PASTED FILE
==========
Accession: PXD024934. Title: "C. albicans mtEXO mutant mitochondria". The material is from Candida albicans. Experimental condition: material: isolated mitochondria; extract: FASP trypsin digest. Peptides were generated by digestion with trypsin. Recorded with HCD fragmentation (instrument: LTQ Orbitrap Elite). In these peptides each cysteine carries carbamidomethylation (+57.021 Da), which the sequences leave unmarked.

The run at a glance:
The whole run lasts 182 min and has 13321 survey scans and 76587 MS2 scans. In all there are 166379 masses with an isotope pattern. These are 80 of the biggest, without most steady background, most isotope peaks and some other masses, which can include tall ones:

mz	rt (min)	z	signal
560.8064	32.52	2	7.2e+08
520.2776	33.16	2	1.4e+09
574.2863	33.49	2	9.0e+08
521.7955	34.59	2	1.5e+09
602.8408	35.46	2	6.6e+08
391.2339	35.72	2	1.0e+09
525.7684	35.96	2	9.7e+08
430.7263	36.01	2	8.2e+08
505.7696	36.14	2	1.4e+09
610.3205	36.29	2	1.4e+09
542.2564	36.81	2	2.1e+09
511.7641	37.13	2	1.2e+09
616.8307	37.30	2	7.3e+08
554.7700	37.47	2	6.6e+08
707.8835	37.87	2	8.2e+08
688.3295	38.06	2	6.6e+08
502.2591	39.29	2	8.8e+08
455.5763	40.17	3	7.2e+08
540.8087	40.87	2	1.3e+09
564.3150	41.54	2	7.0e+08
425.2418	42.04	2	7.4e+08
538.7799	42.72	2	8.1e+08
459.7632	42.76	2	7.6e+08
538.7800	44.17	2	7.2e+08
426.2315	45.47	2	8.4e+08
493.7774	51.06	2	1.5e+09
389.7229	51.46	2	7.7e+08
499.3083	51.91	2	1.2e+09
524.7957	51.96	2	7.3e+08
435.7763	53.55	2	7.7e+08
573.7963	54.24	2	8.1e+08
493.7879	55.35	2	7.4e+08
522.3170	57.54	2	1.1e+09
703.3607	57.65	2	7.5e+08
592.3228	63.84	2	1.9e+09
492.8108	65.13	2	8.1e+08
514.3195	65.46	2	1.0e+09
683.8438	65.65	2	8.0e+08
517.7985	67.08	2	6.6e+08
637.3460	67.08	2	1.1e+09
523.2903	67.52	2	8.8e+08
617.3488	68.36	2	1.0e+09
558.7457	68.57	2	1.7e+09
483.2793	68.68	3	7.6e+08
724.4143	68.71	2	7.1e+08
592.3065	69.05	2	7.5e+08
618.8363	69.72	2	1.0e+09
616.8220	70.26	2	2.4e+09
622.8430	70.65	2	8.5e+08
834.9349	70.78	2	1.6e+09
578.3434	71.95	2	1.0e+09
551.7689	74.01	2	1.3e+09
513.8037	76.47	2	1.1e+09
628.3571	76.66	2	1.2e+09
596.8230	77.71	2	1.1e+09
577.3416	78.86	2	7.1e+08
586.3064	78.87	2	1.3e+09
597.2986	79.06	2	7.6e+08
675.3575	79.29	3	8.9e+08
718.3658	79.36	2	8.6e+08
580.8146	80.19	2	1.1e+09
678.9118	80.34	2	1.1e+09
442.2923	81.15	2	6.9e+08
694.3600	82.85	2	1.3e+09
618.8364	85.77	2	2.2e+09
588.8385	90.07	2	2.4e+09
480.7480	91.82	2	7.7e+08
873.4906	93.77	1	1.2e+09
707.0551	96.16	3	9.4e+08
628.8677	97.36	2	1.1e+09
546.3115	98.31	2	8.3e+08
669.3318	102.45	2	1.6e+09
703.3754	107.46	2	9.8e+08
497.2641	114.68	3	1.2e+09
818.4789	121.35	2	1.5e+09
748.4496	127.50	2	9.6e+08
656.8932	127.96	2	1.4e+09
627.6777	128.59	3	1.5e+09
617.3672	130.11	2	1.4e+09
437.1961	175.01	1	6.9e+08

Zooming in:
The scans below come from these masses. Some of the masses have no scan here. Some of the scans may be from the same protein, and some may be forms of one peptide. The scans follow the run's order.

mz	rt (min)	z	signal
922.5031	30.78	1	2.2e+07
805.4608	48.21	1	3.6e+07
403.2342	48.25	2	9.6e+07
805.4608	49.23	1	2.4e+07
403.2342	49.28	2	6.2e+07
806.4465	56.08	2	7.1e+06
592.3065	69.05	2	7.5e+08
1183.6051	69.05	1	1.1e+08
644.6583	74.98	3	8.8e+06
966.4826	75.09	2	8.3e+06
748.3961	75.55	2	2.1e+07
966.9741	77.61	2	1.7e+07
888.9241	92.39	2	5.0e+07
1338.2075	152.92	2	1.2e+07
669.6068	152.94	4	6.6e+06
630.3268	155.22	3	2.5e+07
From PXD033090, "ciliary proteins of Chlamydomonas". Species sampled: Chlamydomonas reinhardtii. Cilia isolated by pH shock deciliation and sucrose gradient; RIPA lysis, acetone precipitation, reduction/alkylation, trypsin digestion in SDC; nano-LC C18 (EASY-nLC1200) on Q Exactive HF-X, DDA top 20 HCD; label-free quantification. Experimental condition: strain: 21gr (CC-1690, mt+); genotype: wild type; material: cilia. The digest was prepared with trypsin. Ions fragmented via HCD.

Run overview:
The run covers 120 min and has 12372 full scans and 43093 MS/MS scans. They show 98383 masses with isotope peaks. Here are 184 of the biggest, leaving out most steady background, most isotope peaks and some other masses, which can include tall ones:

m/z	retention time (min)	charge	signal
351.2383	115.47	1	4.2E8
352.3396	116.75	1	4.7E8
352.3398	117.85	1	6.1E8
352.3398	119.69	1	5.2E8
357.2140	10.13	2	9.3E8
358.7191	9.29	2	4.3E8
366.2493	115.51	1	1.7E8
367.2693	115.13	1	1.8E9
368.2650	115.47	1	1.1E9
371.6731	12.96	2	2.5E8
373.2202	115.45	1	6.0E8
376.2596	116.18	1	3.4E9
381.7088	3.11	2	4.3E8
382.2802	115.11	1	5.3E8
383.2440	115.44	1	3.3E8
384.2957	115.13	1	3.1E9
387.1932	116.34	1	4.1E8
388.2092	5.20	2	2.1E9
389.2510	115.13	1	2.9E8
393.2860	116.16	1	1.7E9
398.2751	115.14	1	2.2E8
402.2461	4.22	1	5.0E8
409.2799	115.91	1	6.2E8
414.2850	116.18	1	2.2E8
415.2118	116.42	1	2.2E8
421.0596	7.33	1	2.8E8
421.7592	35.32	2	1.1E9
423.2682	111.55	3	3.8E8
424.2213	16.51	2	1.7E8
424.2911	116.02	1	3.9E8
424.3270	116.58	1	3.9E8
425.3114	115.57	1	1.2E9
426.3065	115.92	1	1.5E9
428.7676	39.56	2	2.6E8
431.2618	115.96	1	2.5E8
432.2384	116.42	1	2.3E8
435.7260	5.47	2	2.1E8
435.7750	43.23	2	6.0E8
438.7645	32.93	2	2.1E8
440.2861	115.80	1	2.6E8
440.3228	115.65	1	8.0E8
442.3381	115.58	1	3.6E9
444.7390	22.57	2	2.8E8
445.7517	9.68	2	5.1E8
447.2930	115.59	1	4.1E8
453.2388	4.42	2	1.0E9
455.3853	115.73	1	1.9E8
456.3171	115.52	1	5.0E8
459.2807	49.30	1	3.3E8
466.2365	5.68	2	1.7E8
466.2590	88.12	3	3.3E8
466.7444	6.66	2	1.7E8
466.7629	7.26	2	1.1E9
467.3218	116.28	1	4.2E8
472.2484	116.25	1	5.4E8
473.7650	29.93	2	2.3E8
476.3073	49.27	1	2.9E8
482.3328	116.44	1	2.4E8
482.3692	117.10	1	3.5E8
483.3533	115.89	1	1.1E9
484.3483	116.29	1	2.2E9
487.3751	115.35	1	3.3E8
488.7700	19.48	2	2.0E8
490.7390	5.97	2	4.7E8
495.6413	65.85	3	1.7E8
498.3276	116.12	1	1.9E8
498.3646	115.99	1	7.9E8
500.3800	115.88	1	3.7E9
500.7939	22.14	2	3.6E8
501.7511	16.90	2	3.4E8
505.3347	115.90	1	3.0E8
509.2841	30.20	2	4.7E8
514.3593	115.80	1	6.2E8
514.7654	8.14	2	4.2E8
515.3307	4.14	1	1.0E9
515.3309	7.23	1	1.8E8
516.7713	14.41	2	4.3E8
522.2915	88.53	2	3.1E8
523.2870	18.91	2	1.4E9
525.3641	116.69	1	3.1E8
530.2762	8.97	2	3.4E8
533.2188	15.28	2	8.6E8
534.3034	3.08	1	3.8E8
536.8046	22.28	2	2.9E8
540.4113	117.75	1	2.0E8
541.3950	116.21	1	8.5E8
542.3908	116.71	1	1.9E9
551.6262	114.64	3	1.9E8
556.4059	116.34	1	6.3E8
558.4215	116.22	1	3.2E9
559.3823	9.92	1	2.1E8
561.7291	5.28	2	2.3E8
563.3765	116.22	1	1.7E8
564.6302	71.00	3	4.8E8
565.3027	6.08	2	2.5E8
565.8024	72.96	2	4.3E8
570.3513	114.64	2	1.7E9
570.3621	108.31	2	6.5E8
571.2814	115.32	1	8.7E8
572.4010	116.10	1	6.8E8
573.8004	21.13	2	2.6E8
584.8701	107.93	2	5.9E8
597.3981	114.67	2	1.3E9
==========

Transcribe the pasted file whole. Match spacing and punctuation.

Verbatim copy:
Accession: PXD024934. Title: "C. albicans mtEXO mutant mitochondria". The material is from Candida albicans. Experimental condition: material: isolated mitochondria; extract: FASP trypsin digest. Peptides were generated by digestion with trypsin. Recorded with HCD fragmentation (instrument: LTQ Orbitrap Elite). In these peptides each cysteine carries carbamidomethylation (+57.021 Da), which the sequences leave unmarked.

The run at a glance:
The whole run lasts 182 min and has 13321 survey scans and 76587 MS2 scans. In all there are 166379 masses with an isotope pattern. These are 80 of the biggest, without most steady background, most isotope peaks and some other masses, which can include tall ones:

mz	rt (min)	z	signal
560.8064	32.52	2	7.2e+08
520.2776	33.16	2	1.4e+09
574.2863	33.49	2	9.0e+08
521.7955	34.59	2	1.5e+09
602.8408	35.46	2	6.6e+08
391.2339	35.72	2	1.0e+09
525.7684	35.96	2	9.7e+08
430.7263	36.01	2	8.2e+08
505.7696	36.14	2	1.4e+09
610.3205	36.29	2	1.4e+09
542.2564	36.81	2	2.1e+09
511.7641	37.13	2	1.2e+09
616.8307	37.30	2	7.3e+08
554.7700	37.47	2	6.6e+08
707.8835	37.87	2	8.2e+08
688.3295	38.06	2	6.6e+08
502.2591	39.29	2	8.8e+08
455.5763	40.17	3	7.2e+08
540.8087	40.87	2	1.3e+09
564.3150	41.54	2	7.0e+08
425.2418	42.04	2	7.4e+08
538.7799	42.72	2	8.1e+08
459.7632	42.76	2	7.6e+08
538.7800	44.17	2	7.2e+08
426.2315	45.47	2	8.4e+08
493.7774	51.06	2	1.5e+09
389.7229	51.46	2	7.7e+08
499.3083	51.91	2	1.2e+09
524.7957	51.96	2	7.3e+08
435.7763	53.55	2	7.7e+08
573.7963	54.24	2	8.1e+08
493.7879	55.35	2	7.4e+08
522.3170	57.54	2	1.1e+09
703.3607	57.65	2	7.5e+08
592.3228	63.84	2	1.9e+09
492.8108	65.13	2	8.1e+08
514.3195	65.46	2	1.0e+09
683.8438	65.65	2	8.0e+08
517.7985	67.08	2	6.6e+08
637.3460	67.08	2	1.1e+09
523.2903	67.52	2	8.8e+08
617.3488	68.36	2	1.0e+09
558.7457	68.57	2	1.7e+09
483.2793	68.68	3	7.6e+08
724.4143	68.71	2	7.1e+08
592.3065	69.05	2	7.5e+08
618.8363	69.72	2	1.0e+09
616.8220	70.26	2	2.4e+09
622.8430	70.65	2	8.5e+08
834.9349	70.78	2	1.6e+09
578.3434	71.95	2	1.0e+09
551.7689	74.01	2	1.3e+09
513.8037	76.47	2	1.1e+09
628.3571	76.66	2	1.2e+09
596.8230	77.71	2	1.1e+09
577.3416	78.86	2	7.1e+08
586.3064	78.87	2	1.3e+09
597.2986	79.06	2	7.6e+08
675.3575	79.29	3	8.9e+08
718.3658	79.36	2	8.6e+08
580.8146	80.19	2	1.1e+09
678.9118	80.34	2	1.1e+09
442.2923	81.15	2	6.9e+08
694.3600	82.85	2	1.3e+09
618.8364	85.77	2	2.2e+09
588.8385	90.07	2	2.4e+09
480.7480	91.82	2	7.7e+08
873.4906	93.77	1	1.2e+09
707.0551	96.16	3	9.4e+08
628.8677	97.36	2	1.1e+09
546.3115	98.31	2	8.3e+08
669.3318	102.45	2	1.6e+09
703.3754	107.46	2	9.8e+08
497.2641	114.68	3	1.2e+09
818.4789	121.35	2	1.5e+09
748.4496	127.50	2	9.6e+08
656.8932	127.96	2	1.4e+09
627.6777	128.59	3	1.5e+09
617.3672	130.11	2	1.4e+09
437.1961	175.01	1	6.9e+08

Zooming in:
The scans below come from these masses. Some of the masses have no scan here. Some of the scans may be from the same protein, and some may be forms of one peptide. The scans follow the run's order.

mz	rt (min)	z	signal
922.5031	30.78	1	2.2e+07
805.4608	48.21	1	3.6e+07
403.2342	48.25	2	9.6e+07
805.4608	49.23	1	2.4e+07
403.2342	49.28	2	6.2e+07
806.4465	56.08	2	7.1e+06
592.3065	69.05	2	7.5e+08
1183.6051	69.05	1	1.1e+08
644.6583	74.98	3	8.8e+06
966.4826	75.09	2	8.3e+06
748.3961	75.55	2	2.1e+07
966.9741	77.61	2	1.7e+07
888.9241	92.39	2	5.0e+07
1338.2075	152.92	2	1.2e+07
669.6068	152.94	4	6.6e+06
630.3268	155.22	3	2.5e+07
From PXD033090, "ciliary proteins of Chlamydomonas". Species sampled: Chlamydomonas reinhardtii. Cilia isolated by pH shock deciliation and sucrose gradient; RIPA lysis, acetone precipitation, reduction/alkylation, trypsin digestion in SDC; nano-LC C18 (EASY-nLC1200) on Q Exactive HF-X, DDA top 20 HCD; label-free quantification. Experimental condition: strain: 21gr (CC-1690, mt+); genotype: wild type; material: cilia. The digest was prepared with trypsin. Ions fragmented via HCD.

Run overview:
The run covers 120 min and has 12372 full scans and 43093 MS/MS scans. They show 98383 masses with isotope peaks. Here are 184 of the biggest, leaving out most steady background, most isotope peaks and some other masses, which can include tall ones:

m/z	retention time (min)	charge	signal
351.2383	115.47	1	4.2E8
352.3396	116.75	1	4.7E8
352.3398	117.85	1	6.1E8
352.3398	119.69	1	5.2E8
357.2140	10.13	2	9.3E8
358.7191	9.29	2	4.3E8
366.2493	115.51	1	1.7E8
367.2693	115.13	1	1.8E9
368.2650	115.47	1	1.1E9
371.6731	12.96	2	2.5E8
373.2202	115.45	1	6.0E8
376.2596	116.18	1	3.4E9
381.7088	3.11	2	4.3E8
382.2802	115.11	1	5.3E8
383.2440	115.44	1	3.3E8
384.2957	115.13	1	3.1E9
387.1932	116.34	1	4.1E8
388.2092	5.20	2	2.1E9
389.2510	115.13	1	2.9E8
393.2860	116.16	1	1.7E9
398.2751	115.14	1	2.2E8
402.2461	4.22	1	5.0E8
409.2799	115.91	1	6.2E8
414.2850	116.18	1	2.2E8
415.2118	116.42	1	2.2E8
421.0596	7.33	1	2.8E8
421.7592	35.32	2	1.1E9
423.2682	111.55	3	3.8E8
424.2213	16.51	2	1.7E8
424.2911	116.02	1	3.9E8
424.3270	116.58	1	3.9E8
425.3114	115.57	1	1.2E9
426.3065	115.92	1	1.5E9
428.7676	39.56	2	2.6E8
431.2618	115.96	1	2.5E8
432.2384	116.42	1	2.3E8
435.7260	5.47	2	2.1E8
435.7750	43.23	2	6.0E8
438.7645	32.93	2	2.1E8
440.2861	115.80	1	2.6E8
440.3228	115.65	1	8.0E8
442.3381	115.58	1	3.6E9
444.7390	22.57	2	2.8E8
445.7517	9.68	2	5.1E8
447.2930	115.59	1	4.1E8
453.2388	4.42	2	1.0E9
455.3853	115.73	1	1.9E8
456.3171	115.52	1	5.0E8
459.2807	49.30	1	3.3E8
466.2365	5.68	2	1.7E8
466.2590	88.12	3	3.3E8
466.7444	6.66	2	1.7E8
466.7629	7.26	2	1.1E9
467.3218	116.28	1	4.2E8
472.2484	116.25	1	5.4E8
473.7650	29.93	2	2.3E8
476.3073	49.27	1	2.9E8
482.3328	116.44	1	2.4E8
482.3692	117.10	1	3.5E8
483.3533	115.89	1	1.1E9
484.3483	116.29	1	2.2E9
487.3751	115.35	1	3.3E8
488.7700	19.48	2	2.0E8
490.7390	5.97	2	4.7E8
495.6413	65.85	3	1.7E8
498.3276	116.12	1	1.9E8
498.3646	115.99	1	7.9E8
500.3800	115.88	1	3.7E9
500.7939	22.14	2	3.6E8
501.7511	16.90	2	3.4E8
505.3347	115.90	1	3.0E8
509.2841	30.20	2	4.7E8
514.3593	115.80	1	6.2E8
514.7654	8.14	2	4.2E8
515.3307	4.14	1	1.0E9
515.3309	7.23	1	1.8E8
516.7713	14.41	2	4.3E8
522.2915	88.53	2	3.1E8
523.2870	18.91	2	1.4E9
525.3641	116.69	1	3.1E8
530.2762	8.97	2	3.4E8
533.2188	15.28	2	8.6E8
534.3034	3.08	1	3.8E8
536.8046	22.28	2	2.9E8
540.4113	117.75	1	2.0E8
541.3950	116.21	1	8.5E8
542.3908	116.71	1	1.9E9
551.6262	114.64	3	1.9E8
556.4059	116.34	1	6.3E8
558.4215	116.22	1	3.2E9
559.3823	9.92	1	2.1E8
561.7291	5.28	2	2.3E8
563.3765	116.22	1	1.7E8
564.6302	71.00	3	4.8E8
565.3027	6.08	2	2.5E8
565.8024	72.96	2	4.3E8
570.3513	114.64	2	1.7E9
570.3621	108.31	2	6.5E8
571.2814	115.32	1	8.7E8
572.4010	116.10	1	6.8E8
573.8004	21.13	2	2.6E8
584.8701	107.93	2	5.9E8
597.3981	114.67	2	1.3E9